A coalition of Civil Society organisations and Election observer groups have said the Independent National Electoral Commission (INEC) chairman, Prof Mahmood Yakubu should not be dragged into ongoing ethnic politics.
The group said the role of the INEC boss is so critical to the nation’s democracy that he should be left out of any form of ethnic agenda.
Apparently reacting to recent calls by the Southern and Middle-Belt Leaders Forum, the group said the call was more of an ethnic agenda, rather than about the development of the nation’s democracy, even as it urged Nigerians to disregard such calls.
Addressing a joint press conference in Abuja, Executive Director, Independent Service Delivery Monitoring Group,
Dr. Chima Amadi as well as Ezenwa Nwagwu of Partners for Electoral Reforms described those behind the call for Yakubu’s sack as “ethnic entrepreneurs” who are determined to undermine the integrity of the electoral process and diminish the democratic gains our country has made since the return to civil rule in 1999.
Others who jointly addressed journalists included, Ledum Mitee, former MOSOP President, Okechukwu Nwanguma of the Network of Police Reform in Nigeria and Barr. Aminu Mahmud of Public Interest Lawyers League
Dr Chima who addressed on behalf of the coalitions said the recent call by the Southern and Middle-Belt Leaders Forum as unfortunate.
He explained that while the coalition doesnt hold the fort for the INEC Chairman, Professor Mahmood Yakubu, theyare compelled to respond by stating the facts as they are and exposing the hollow claims of ethnic entrepreneurs, masquerading as leaders.
He said, “For us, the claim that there are “accumulated indications”, suggesting that the INEC Chairman will rig the 2019 elections in favour of President Muhammadu Buhari is not only stupid but silly. If there are accumulated indications, they point to those successful governorship elections conducted in Bayelsa and Rivers states respectively by the selfsame Professor Mahmood Yakubu and won by the opposition parties.
“Will these Elders tell us that they are oblivious of the numerous elections conducted by the current INEC which produced different outcomes for different political parties irrespective of incumbency at both the Federal or State level.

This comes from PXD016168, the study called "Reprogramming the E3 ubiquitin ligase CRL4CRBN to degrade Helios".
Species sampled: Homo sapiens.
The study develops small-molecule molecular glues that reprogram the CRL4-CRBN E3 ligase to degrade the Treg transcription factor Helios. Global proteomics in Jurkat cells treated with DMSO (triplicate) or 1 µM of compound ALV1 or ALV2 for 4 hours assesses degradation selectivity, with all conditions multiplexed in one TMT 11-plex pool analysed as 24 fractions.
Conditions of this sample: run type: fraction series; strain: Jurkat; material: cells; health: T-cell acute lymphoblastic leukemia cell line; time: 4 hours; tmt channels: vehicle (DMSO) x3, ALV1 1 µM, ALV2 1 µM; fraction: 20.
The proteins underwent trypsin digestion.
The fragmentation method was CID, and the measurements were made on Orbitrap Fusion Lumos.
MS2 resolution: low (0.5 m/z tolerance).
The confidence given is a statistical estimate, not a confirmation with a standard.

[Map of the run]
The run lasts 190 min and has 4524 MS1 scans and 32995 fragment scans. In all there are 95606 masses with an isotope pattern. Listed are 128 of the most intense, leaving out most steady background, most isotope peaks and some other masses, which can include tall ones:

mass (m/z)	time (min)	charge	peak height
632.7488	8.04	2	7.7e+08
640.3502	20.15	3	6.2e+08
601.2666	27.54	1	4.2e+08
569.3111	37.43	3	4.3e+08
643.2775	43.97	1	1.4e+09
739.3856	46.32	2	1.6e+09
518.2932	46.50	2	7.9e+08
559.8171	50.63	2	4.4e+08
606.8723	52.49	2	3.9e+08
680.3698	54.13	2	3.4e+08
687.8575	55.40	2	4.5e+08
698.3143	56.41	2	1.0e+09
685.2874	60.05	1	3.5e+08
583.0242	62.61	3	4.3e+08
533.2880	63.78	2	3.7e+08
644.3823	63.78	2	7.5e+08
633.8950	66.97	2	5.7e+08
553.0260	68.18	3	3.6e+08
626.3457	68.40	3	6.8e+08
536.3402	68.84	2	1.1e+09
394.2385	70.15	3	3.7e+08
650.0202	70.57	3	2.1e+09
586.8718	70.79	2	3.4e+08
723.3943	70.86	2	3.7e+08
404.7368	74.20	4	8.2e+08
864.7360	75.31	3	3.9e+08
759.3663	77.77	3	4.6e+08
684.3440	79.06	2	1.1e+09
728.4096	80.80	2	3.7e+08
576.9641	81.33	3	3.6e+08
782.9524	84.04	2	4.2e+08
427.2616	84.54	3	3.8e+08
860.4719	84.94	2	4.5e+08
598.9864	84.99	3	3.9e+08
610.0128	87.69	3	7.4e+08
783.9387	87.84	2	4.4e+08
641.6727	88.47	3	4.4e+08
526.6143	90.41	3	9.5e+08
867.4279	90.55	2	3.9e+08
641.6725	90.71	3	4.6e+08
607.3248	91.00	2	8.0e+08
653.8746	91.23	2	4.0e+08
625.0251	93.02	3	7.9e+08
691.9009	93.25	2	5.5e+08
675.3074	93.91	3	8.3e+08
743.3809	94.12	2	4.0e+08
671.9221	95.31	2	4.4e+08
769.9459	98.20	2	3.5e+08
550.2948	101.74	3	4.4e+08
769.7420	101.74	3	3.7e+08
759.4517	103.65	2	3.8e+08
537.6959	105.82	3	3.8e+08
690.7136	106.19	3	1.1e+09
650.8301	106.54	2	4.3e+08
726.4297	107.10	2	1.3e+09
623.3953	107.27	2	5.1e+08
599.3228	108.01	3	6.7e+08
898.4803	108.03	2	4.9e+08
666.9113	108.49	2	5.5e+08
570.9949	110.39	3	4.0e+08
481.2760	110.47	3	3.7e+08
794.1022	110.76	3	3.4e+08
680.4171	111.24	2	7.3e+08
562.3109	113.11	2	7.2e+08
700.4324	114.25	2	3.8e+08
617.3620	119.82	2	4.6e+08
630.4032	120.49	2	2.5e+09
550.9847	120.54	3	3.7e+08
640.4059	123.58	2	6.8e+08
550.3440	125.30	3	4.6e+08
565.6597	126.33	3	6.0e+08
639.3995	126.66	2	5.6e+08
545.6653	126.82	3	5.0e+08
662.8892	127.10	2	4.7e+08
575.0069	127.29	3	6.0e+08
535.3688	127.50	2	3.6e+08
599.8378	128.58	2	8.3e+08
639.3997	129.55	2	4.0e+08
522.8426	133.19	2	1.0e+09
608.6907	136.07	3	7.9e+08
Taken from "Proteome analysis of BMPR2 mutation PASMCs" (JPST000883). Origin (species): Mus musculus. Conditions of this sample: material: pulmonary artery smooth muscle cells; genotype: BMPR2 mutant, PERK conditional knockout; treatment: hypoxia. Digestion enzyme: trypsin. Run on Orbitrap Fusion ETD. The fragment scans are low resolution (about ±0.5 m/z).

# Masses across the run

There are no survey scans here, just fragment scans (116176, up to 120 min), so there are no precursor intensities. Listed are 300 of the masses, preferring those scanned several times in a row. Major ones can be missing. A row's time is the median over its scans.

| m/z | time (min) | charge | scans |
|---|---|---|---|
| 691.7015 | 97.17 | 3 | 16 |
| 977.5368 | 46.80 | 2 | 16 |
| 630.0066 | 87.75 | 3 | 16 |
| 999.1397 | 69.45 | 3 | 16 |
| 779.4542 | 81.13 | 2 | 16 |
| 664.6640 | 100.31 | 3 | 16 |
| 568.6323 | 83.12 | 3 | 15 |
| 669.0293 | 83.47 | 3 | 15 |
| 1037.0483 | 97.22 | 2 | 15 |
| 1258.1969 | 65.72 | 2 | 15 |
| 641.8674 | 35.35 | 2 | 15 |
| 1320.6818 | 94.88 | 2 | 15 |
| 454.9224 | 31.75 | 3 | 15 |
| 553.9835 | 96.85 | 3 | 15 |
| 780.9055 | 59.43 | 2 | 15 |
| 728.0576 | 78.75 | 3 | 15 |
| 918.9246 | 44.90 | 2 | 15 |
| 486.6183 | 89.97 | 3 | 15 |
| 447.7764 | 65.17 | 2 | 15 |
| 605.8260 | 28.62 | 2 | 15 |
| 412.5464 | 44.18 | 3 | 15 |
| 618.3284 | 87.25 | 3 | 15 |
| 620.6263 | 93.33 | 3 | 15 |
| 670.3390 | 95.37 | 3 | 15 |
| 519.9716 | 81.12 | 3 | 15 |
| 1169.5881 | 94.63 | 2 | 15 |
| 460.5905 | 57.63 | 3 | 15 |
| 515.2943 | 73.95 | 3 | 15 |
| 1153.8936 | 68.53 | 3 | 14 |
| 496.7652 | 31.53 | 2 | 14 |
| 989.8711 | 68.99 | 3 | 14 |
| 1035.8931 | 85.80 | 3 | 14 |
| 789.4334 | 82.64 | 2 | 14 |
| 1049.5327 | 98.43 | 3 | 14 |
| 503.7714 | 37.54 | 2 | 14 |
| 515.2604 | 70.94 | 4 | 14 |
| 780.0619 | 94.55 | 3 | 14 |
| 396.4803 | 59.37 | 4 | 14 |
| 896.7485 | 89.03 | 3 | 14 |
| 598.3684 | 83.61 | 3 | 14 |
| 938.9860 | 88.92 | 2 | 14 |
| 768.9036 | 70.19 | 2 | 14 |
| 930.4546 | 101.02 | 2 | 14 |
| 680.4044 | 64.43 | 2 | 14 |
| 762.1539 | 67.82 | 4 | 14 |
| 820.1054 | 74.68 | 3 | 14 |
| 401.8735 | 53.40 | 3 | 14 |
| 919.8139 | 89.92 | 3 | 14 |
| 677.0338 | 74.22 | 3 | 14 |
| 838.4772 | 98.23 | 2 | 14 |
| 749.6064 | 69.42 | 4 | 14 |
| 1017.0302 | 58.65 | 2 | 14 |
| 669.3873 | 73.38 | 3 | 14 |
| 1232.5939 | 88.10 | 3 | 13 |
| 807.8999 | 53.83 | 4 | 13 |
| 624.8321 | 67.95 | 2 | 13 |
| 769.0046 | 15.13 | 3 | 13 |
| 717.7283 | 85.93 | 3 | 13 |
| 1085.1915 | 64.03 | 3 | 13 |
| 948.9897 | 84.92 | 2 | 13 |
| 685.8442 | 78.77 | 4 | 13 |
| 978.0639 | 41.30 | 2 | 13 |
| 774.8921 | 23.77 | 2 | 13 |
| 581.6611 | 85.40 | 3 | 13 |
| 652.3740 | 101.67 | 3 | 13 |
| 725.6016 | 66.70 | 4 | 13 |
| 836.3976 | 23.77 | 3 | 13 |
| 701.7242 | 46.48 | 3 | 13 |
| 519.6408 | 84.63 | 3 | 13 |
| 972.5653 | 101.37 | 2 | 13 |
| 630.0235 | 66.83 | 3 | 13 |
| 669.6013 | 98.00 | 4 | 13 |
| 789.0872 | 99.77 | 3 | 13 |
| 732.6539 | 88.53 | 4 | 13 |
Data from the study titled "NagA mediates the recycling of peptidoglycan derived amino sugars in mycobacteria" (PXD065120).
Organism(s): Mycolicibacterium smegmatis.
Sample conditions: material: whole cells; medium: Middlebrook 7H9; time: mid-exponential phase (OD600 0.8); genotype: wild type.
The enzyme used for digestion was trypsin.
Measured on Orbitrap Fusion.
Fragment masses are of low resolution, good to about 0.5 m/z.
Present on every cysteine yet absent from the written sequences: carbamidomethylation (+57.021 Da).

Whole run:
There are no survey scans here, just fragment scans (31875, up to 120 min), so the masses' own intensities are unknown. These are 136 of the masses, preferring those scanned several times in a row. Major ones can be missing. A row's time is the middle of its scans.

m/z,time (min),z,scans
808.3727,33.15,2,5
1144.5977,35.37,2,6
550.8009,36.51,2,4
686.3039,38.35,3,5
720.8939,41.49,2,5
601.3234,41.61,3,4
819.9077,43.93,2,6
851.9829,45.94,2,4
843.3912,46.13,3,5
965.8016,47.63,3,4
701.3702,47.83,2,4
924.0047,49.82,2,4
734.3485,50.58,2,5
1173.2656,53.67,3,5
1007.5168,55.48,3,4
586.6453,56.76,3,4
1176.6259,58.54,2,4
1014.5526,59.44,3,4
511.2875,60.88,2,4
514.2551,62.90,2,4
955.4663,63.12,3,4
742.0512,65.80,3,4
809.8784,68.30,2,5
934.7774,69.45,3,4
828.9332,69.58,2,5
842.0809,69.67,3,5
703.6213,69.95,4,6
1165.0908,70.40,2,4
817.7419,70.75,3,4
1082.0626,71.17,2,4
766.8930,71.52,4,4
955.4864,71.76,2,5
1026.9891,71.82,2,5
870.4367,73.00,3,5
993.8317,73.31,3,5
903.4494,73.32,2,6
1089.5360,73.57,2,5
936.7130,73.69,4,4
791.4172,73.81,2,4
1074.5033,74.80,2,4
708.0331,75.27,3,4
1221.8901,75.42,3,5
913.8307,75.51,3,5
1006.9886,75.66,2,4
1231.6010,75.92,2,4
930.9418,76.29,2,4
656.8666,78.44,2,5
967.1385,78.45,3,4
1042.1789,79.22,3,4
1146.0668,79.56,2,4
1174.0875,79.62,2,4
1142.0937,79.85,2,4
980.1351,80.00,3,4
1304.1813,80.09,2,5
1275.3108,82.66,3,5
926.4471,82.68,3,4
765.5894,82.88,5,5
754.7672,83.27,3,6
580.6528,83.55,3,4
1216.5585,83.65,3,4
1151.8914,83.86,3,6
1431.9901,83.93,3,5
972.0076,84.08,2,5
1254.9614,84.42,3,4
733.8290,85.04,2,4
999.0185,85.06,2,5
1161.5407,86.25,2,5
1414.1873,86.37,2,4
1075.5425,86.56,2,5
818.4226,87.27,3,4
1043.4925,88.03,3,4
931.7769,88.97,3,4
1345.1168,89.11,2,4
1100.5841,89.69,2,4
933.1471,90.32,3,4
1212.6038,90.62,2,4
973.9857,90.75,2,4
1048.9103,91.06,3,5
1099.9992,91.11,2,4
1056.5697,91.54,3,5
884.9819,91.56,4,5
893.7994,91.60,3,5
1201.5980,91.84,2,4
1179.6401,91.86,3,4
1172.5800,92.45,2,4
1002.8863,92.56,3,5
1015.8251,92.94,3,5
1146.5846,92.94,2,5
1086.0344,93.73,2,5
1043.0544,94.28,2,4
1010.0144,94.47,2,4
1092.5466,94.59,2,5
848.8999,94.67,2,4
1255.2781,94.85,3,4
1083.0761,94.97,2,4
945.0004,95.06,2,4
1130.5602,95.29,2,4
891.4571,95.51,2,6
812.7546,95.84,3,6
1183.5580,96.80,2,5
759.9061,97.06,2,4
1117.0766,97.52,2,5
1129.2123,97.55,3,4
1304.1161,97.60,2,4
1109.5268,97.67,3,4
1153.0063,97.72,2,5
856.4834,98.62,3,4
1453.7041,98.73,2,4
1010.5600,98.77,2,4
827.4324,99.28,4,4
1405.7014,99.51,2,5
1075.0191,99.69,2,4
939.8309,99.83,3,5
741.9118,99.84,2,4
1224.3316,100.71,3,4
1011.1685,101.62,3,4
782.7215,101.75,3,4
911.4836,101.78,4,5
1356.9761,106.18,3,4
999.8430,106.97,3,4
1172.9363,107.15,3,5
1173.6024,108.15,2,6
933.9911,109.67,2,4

“The latest is the Ibarapa East State Constituency bye-election in Oyo State in which the opposition party in the State won the seat. This is significant against the background of the Local Government election in the State three weeks earlier in which the ruling party in the State won every Chairmanship and Councillorship constituency.
“Of course, the Anambra State Governorship election is still fresh on our minds in which the candidate of the ruling party lost in every Local Government Area to the extent that even the Ohaneze commended INEC for its transparency in conducting the elections? Two months later, the same INEC successfully concluded the Anambra Central Senatorial election after staying the course in a protracted legal battle.
“The Ondo Governorship election was also a watershed. For the first time, the outcome of the election was not challenged in court because of its transparency although the three leading candidates were senior lawyers. This is significant given the fact that a number of previous governorship elections in the State were in fact determined by the courts.”
He said if the INEC Chairman was working for Buhari, why didn’t he hand the aforementioned states over to the ruling party or secured victories for Buhari and his ruling party in the bye-elections held in Dukku North constituency in Gombe state, Ardo Kola in Taraba, Osun West Senatorial Zone won by the opposition parties?
He went further to explain that the Independent National Electoral Commission as the Election Management Body is a creation of the Constitution of the Federal Republic of Nigeria, 1999, by virtue of Section 153(1)(f) and its Chairman is appointed by the President, subject to the Senate, by virtue of Section 154(1) of the said Constitution.
According to the qualification for appointment of the Chairman is set out in Section 14(1) Part 1 of the Third Schedule of the Constitution which stated thus: ” a chairman, who shall be the Chief Electoral Commissioner, shall be person[s] of unquestionable integrity and not less than fifty years of age”.